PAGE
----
I know what some of you may be thinking.
“Uruguay? Where on Earth is Uruguay?”.
Squeezed between Brazil and Argentina on a territory smaller than the state of Missouri, Uruguay is best known for its beautiful beaches, herds of cattle, and passion for soccer. And with a population of just 3.5 million, it’s easy to count Uruguay out of the global tech conversation.
That, however, would be a mistake.
With a growing $1.2 billion+ IT industry and more than 700 tech companies exporting software across 52 different markets, Uruguay is the leading software exporter per capita in South America. It’s the third worldwide.
Harvard University identified Uruguay as “one of the most advanced software development centers in the region”, primarily focused on the country’s capital city, Montevideo.
Now, it seems to be true that Uruguay has a great software development culture but, calling it the Silicon Valley of South America might be a bit presumptuous, don’t you think? (Spoiler alert: No it’s not).
“My first trip to Uruguay was eye-opening. I had no idea that this small country had so much to offer. From the impressive universities, the entrepreneurial spirit, and magnificent coastline, it is clear that Uruguay is poised to step onto the world stage.”
- Tina Seelig, Faculty Director of the Stanford Technology Ventures Program (STVP), Stanford University.
If we do a little analysis of the factors that transformed Silicon Valley into what is today, you’d be surprised to find how many similar factors are evident today.
The same way the Valley’s success story is not simply a matter of chance, Uruguay’s success in the IT industry is the result of a sophisticated government master plan, combined with a series of opportune circumstances.
1. Government subsidies
After WWII through the end of the 70s, the San Francisco Bay Area received massive support from the US government. This set the economic stage for private sector technological innovation, creating a thriving industry hub in Silicon Valley.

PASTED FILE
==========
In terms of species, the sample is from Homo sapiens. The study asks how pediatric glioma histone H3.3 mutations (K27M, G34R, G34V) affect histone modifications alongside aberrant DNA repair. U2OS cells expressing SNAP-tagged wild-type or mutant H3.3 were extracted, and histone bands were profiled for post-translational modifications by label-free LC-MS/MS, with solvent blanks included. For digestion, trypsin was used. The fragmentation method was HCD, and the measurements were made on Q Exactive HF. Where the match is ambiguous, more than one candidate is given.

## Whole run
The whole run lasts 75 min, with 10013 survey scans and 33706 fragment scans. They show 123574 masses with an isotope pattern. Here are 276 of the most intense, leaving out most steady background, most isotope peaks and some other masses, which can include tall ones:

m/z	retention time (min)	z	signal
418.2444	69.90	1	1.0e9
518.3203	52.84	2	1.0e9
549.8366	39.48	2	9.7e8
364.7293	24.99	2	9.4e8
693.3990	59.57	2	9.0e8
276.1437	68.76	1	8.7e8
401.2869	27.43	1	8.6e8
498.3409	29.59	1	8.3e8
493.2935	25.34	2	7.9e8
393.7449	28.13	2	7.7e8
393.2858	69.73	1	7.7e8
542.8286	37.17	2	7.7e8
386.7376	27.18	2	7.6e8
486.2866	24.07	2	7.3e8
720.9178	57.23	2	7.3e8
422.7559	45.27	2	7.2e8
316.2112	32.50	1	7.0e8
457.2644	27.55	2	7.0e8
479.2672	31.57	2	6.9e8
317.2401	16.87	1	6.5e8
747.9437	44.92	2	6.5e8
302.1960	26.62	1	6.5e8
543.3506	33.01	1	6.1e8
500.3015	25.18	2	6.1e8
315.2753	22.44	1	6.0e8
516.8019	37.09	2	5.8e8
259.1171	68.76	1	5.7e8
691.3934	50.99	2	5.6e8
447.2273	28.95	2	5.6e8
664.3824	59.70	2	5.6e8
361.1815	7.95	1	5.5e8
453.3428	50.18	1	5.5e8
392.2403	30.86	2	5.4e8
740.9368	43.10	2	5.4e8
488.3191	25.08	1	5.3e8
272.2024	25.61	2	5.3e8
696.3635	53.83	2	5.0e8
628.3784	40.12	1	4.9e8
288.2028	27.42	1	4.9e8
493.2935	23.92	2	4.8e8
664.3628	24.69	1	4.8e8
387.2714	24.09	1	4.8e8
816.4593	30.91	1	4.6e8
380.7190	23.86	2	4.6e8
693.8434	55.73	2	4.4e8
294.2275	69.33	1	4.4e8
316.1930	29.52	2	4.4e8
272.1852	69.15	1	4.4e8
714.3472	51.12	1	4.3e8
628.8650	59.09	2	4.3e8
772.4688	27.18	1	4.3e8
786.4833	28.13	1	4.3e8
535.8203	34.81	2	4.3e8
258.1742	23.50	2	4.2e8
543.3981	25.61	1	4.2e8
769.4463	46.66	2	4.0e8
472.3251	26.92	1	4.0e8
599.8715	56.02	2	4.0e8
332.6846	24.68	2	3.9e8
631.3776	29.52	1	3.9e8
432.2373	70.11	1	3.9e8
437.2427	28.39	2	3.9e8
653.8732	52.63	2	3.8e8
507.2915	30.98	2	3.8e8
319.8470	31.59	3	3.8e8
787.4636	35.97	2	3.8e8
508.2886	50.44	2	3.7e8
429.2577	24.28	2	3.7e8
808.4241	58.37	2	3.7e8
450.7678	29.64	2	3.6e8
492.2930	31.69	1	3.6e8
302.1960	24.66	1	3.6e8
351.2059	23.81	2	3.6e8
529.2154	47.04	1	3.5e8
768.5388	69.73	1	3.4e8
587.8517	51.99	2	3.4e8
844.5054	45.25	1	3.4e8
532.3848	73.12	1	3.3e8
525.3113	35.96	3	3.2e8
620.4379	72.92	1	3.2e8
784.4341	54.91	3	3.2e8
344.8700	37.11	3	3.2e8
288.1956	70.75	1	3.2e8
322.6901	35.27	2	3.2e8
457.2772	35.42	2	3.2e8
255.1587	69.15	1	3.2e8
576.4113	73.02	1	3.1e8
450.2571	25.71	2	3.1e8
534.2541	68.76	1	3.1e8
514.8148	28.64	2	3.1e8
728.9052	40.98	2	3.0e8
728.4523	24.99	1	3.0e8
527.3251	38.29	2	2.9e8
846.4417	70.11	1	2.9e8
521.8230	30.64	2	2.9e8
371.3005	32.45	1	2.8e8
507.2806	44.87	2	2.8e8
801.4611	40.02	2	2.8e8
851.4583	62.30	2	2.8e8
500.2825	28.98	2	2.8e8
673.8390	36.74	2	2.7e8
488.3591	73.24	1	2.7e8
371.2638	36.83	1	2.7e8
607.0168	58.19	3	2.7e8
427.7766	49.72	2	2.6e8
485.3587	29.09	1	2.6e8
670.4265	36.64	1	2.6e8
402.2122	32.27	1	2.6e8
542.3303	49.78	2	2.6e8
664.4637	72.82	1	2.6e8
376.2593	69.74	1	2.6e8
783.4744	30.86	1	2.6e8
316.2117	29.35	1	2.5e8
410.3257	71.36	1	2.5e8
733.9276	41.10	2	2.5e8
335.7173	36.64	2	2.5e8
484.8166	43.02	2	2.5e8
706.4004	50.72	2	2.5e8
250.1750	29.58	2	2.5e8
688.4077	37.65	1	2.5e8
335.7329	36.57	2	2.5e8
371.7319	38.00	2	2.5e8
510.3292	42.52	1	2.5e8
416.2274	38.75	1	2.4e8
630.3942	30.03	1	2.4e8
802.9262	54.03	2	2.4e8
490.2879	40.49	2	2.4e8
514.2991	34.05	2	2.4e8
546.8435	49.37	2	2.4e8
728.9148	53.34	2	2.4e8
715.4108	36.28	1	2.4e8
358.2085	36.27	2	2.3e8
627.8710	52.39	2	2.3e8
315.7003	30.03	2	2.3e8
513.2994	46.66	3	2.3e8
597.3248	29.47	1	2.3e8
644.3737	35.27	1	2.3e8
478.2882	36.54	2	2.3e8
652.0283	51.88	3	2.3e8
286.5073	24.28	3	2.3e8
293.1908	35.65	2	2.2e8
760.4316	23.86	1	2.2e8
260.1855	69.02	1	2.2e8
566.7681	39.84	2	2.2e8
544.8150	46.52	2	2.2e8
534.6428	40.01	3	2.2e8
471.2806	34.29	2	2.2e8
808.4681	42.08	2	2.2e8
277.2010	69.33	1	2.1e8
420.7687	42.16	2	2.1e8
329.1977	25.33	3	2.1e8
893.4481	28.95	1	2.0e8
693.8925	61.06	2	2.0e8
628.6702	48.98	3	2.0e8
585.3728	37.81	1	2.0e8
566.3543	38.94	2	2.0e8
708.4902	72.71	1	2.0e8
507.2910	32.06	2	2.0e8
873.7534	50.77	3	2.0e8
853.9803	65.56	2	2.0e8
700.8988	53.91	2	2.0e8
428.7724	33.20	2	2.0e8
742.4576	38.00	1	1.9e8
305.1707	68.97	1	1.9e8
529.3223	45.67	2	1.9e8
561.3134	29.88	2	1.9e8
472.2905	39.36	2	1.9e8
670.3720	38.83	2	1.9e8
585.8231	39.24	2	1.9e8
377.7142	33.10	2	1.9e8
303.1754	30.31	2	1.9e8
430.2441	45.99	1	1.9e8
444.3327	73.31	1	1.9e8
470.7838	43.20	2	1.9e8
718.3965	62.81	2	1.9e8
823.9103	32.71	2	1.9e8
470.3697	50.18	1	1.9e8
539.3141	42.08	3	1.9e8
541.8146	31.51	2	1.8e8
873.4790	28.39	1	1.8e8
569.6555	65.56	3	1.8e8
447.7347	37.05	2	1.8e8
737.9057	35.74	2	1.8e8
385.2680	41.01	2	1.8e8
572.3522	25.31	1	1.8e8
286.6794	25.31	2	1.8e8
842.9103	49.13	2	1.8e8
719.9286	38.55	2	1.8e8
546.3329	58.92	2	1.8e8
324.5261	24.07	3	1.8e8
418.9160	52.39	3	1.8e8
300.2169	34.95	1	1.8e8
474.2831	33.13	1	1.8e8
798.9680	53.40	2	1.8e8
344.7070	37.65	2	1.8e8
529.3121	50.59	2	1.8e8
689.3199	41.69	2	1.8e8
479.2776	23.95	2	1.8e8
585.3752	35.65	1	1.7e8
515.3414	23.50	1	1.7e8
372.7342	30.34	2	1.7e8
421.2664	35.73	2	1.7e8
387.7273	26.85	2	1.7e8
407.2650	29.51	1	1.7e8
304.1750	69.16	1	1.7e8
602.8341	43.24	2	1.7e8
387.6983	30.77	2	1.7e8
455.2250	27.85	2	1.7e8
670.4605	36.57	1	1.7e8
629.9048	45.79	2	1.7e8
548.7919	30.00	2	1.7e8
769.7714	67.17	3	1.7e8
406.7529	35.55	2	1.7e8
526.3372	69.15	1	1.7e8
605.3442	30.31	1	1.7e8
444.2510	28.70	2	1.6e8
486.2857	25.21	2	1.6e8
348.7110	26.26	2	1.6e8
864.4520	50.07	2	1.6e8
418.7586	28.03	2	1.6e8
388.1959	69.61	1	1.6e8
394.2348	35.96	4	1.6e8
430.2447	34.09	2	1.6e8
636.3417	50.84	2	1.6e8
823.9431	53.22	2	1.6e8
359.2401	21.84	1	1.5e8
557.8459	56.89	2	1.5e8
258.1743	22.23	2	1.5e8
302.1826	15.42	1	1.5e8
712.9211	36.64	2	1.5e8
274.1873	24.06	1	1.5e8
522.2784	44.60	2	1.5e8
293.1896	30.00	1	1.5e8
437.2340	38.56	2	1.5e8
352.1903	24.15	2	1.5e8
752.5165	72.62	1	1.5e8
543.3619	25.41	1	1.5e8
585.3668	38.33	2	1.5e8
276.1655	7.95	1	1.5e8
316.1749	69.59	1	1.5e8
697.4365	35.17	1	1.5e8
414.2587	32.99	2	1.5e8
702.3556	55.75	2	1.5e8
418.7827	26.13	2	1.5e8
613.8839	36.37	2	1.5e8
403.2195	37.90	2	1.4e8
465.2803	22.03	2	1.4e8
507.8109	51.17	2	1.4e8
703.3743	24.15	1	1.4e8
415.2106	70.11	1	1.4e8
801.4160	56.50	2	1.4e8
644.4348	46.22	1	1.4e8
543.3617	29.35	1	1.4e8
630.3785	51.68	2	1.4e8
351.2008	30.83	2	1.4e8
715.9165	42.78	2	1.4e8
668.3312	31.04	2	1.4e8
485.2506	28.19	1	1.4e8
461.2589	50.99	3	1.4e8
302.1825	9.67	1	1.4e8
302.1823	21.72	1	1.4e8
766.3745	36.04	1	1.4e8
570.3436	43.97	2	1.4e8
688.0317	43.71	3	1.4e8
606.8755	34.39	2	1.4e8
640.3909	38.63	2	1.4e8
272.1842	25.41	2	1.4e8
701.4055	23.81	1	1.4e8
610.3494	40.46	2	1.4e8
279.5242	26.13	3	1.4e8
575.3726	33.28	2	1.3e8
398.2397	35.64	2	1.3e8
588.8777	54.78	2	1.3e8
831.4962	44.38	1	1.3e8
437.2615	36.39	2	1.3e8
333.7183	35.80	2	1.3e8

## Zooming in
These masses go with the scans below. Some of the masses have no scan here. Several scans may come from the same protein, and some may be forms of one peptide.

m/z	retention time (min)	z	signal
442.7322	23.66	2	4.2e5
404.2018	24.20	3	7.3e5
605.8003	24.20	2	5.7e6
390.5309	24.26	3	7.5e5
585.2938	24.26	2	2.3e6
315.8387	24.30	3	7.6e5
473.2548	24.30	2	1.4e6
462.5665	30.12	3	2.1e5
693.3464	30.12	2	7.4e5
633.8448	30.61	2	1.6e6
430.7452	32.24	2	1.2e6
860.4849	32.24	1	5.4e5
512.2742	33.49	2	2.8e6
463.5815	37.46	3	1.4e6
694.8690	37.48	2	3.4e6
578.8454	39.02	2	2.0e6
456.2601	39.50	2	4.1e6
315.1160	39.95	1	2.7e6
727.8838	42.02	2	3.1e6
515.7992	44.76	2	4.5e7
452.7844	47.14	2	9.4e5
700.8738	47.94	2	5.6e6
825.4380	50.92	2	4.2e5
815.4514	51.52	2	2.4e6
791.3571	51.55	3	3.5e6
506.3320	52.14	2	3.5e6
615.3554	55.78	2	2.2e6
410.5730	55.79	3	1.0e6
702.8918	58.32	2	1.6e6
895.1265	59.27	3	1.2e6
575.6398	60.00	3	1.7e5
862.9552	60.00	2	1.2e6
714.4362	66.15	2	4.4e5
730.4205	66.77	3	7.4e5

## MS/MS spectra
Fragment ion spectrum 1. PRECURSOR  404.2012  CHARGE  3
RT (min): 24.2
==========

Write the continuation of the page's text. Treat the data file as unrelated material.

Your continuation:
Similarly, Uruguay has implemented dramatic tax benefits and government incentives over the course of the past decade. The most relevant benefit for global IT firms is a 100% exemption of income tax for the payment obtained through the exports of software and its related services (Decree 150/2007). Keeping this in mind, it’s little wonder why Uruguay is such a major software exporter despite its size.
We can all agree that established professionals and young university graduates are the core of Silicon Valley’s workforce.
In 2008, Uruguay became one of the first countries in the world to embrace the One Laptop per Child program (OLPC), an ambitious project aimed to bring computing to children in the developing world.
The program is run as a joint efforts of the Technological Laboratory of Uruguay (LATU), National Agency for Research and Innovation (ANII), the Agency for the Development of Government Electronic Management and Information Society and Knowledge (AGESIC), the National Telecommunications Administration (ANTEL ), the Ministry of Education and Culture (MEC), the Primary Education Council (CEP), and the National Public Education Administration (ANEP).